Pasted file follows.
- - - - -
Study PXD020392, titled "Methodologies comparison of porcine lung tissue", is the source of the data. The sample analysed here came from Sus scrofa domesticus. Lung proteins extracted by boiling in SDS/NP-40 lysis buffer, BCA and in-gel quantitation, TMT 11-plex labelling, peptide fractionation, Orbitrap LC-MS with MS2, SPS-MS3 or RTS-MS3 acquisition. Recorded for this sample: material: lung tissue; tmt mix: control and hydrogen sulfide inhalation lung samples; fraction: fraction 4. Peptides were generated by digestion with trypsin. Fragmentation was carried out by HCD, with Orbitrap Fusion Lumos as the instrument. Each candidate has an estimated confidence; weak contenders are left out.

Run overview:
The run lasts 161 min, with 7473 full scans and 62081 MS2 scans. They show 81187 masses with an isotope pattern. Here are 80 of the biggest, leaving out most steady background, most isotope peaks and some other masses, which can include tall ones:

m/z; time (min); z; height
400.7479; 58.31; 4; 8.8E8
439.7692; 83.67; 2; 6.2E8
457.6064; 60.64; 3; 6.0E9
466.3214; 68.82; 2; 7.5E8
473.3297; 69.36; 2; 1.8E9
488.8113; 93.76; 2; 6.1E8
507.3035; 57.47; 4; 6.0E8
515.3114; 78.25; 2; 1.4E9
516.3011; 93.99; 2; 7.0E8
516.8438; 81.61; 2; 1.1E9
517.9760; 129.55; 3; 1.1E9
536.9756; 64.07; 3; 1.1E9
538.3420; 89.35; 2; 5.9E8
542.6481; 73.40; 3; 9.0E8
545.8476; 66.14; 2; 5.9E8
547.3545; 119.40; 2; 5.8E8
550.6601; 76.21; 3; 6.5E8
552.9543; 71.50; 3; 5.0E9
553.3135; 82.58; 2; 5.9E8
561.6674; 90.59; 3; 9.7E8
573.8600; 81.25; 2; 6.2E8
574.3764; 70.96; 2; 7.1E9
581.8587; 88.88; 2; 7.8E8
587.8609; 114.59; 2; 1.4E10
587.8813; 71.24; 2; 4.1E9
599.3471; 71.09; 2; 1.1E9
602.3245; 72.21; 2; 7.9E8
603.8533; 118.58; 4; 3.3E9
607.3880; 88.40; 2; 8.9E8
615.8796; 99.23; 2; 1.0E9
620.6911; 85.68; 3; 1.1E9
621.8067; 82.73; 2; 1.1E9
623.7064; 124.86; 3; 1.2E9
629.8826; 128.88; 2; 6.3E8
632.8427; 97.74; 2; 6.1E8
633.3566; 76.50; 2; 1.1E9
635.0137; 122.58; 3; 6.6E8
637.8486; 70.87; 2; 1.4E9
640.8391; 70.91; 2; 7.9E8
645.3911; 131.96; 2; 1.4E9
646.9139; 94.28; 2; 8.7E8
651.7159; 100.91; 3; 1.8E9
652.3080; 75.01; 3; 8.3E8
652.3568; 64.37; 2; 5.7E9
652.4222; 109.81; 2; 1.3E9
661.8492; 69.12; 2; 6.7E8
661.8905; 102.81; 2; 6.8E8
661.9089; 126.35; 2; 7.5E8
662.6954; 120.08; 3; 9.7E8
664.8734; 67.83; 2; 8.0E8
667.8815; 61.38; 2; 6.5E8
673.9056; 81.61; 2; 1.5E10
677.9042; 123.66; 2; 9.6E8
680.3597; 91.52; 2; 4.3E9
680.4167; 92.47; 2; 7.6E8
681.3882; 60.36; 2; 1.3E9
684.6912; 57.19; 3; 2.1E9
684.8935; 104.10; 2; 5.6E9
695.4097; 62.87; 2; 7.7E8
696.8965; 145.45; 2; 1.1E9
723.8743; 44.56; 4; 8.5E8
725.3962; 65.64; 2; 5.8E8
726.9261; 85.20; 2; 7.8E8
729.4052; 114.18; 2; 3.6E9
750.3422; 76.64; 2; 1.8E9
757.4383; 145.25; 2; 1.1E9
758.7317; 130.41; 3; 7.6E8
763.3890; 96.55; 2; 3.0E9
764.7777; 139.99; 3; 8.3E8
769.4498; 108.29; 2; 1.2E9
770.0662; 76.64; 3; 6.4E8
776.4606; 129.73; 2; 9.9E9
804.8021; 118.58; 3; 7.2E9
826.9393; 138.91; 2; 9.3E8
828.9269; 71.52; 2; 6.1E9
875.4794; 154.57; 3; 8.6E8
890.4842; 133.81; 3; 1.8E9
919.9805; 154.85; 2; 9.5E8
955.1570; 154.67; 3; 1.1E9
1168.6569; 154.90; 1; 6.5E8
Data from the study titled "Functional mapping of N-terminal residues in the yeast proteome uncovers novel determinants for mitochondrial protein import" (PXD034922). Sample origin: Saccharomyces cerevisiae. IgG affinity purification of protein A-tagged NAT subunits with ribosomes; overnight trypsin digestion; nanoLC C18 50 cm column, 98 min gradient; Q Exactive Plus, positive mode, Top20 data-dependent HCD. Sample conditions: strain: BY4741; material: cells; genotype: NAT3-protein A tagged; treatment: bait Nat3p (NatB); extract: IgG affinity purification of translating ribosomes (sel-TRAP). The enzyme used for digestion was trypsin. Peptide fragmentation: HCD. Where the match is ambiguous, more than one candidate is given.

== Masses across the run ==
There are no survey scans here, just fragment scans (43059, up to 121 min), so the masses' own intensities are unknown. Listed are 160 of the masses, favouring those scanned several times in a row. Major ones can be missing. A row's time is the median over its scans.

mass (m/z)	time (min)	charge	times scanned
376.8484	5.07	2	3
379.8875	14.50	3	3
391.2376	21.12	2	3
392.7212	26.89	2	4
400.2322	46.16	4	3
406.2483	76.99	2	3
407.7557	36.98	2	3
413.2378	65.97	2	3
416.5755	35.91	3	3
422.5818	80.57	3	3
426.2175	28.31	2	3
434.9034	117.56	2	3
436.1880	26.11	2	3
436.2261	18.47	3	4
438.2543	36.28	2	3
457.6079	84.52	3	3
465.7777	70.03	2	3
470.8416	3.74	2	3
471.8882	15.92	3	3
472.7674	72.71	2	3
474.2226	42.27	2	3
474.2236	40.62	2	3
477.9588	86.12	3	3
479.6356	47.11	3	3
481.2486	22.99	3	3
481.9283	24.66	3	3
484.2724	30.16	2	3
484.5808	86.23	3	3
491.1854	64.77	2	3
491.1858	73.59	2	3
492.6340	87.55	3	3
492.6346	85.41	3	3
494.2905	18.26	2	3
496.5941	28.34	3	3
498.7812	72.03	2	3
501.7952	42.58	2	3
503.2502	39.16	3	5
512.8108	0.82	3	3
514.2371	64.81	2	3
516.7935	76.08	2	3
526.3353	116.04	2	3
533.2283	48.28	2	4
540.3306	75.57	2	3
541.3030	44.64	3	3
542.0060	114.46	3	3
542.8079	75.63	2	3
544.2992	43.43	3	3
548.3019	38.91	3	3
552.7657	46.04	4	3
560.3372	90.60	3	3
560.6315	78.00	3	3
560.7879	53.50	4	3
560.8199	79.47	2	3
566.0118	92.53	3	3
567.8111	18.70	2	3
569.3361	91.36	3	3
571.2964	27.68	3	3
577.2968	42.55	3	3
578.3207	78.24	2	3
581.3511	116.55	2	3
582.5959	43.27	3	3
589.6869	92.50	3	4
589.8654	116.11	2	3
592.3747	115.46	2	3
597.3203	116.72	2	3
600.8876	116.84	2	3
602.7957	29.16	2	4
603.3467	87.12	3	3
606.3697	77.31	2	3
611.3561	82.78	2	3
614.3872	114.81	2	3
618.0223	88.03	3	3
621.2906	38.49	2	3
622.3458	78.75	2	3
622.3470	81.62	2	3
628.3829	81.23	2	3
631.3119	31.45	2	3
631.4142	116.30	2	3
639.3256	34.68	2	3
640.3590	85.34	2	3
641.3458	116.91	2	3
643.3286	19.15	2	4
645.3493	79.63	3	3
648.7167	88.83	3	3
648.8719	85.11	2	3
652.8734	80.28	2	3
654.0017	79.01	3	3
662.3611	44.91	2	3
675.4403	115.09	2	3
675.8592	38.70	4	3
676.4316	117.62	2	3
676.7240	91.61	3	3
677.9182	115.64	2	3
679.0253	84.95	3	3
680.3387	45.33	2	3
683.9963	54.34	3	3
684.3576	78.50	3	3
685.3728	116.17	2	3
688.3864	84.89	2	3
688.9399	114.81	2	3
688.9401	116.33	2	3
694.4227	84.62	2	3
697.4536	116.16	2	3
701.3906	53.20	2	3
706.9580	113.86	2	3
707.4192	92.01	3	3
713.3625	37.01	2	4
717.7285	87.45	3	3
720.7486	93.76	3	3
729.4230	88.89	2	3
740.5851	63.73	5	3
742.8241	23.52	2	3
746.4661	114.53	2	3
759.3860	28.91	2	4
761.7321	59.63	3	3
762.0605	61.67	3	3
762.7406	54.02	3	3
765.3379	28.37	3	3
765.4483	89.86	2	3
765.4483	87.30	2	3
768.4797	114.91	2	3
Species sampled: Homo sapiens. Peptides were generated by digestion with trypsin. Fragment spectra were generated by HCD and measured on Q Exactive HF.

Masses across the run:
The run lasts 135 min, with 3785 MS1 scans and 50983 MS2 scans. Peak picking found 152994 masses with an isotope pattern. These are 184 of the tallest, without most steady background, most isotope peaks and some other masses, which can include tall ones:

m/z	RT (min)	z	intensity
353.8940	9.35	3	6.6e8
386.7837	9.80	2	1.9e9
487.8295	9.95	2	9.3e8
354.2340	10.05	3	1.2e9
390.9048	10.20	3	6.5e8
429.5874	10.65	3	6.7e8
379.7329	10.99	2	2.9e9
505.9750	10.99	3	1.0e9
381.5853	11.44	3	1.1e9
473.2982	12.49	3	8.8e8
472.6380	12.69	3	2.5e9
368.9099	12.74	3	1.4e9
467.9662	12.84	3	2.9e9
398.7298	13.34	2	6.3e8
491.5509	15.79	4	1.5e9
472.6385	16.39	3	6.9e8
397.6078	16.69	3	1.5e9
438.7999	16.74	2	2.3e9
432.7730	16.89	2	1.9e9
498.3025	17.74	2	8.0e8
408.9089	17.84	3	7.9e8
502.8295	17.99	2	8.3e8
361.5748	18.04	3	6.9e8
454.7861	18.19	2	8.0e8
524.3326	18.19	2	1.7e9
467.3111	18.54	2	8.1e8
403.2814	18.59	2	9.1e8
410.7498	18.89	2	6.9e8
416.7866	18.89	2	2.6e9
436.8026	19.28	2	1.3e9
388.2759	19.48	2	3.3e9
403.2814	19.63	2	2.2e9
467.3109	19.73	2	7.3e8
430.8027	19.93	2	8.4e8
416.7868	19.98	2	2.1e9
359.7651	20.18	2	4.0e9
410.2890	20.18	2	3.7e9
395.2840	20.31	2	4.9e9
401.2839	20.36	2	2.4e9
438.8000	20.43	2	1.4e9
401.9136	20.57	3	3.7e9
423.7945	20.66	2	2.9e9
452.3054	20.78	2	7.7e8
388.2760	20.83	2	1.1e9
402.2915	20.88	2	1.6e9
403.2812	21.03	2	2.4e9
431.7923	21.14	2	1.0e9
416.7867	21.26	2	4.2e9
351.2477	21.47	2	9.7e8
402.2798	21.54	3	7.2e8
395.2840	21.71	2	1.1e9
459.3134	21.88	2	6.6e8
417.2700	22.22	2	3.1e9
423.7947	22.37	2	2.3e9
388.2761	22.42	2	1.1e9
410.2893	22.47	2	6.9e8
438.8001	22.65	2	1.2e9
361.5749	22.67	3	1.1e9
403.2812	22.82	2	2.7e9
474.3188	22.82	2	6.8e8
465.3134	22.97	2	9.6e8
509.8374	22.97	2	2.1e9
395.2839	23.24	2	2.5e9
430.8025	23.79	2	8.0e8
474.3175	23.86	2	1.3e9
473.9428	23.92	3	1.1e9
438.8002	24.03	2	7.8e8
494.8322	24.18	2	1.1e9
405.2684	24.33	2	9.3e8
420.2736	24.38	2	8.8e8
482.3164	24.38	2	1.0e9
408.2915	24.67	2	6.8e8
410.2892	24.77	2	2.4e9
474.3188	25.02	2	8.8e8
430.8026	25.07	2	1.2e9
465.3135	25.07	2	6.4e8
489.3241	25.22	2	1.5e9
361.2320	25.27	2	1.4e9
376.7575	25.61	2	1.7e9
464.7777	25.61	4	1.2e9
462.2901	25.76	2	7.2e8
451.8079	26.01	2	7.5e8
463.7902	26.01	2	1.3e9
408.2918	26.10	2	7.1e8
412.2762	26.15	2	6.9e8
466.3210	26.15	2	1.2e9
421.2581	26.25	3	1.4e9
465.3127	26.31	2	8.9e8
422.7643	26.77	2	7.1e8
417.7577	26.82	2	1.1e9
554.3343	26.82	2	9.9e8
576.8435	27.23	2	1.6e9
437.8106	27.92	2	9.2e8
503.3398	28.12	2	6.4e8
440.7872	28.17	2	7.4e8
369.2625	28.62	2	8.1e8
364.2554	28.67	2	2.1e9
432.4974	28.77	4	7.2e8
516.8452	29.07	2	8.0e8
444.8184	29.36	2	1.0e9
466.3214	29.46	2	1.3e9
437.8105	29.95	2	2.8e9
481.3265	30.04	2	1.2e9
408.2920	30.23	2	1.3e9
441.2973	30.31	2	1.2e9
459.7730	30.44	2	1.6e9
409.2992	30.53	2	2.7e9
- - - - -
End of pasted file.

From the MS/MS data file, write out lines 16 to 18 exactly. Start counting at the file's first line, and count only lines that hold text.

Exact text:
536.9756; 64.07; 3; 1.1E9
538.3420; 89.35; 2; 5.9E8
542.6481; 73.40; 3; 9.0E8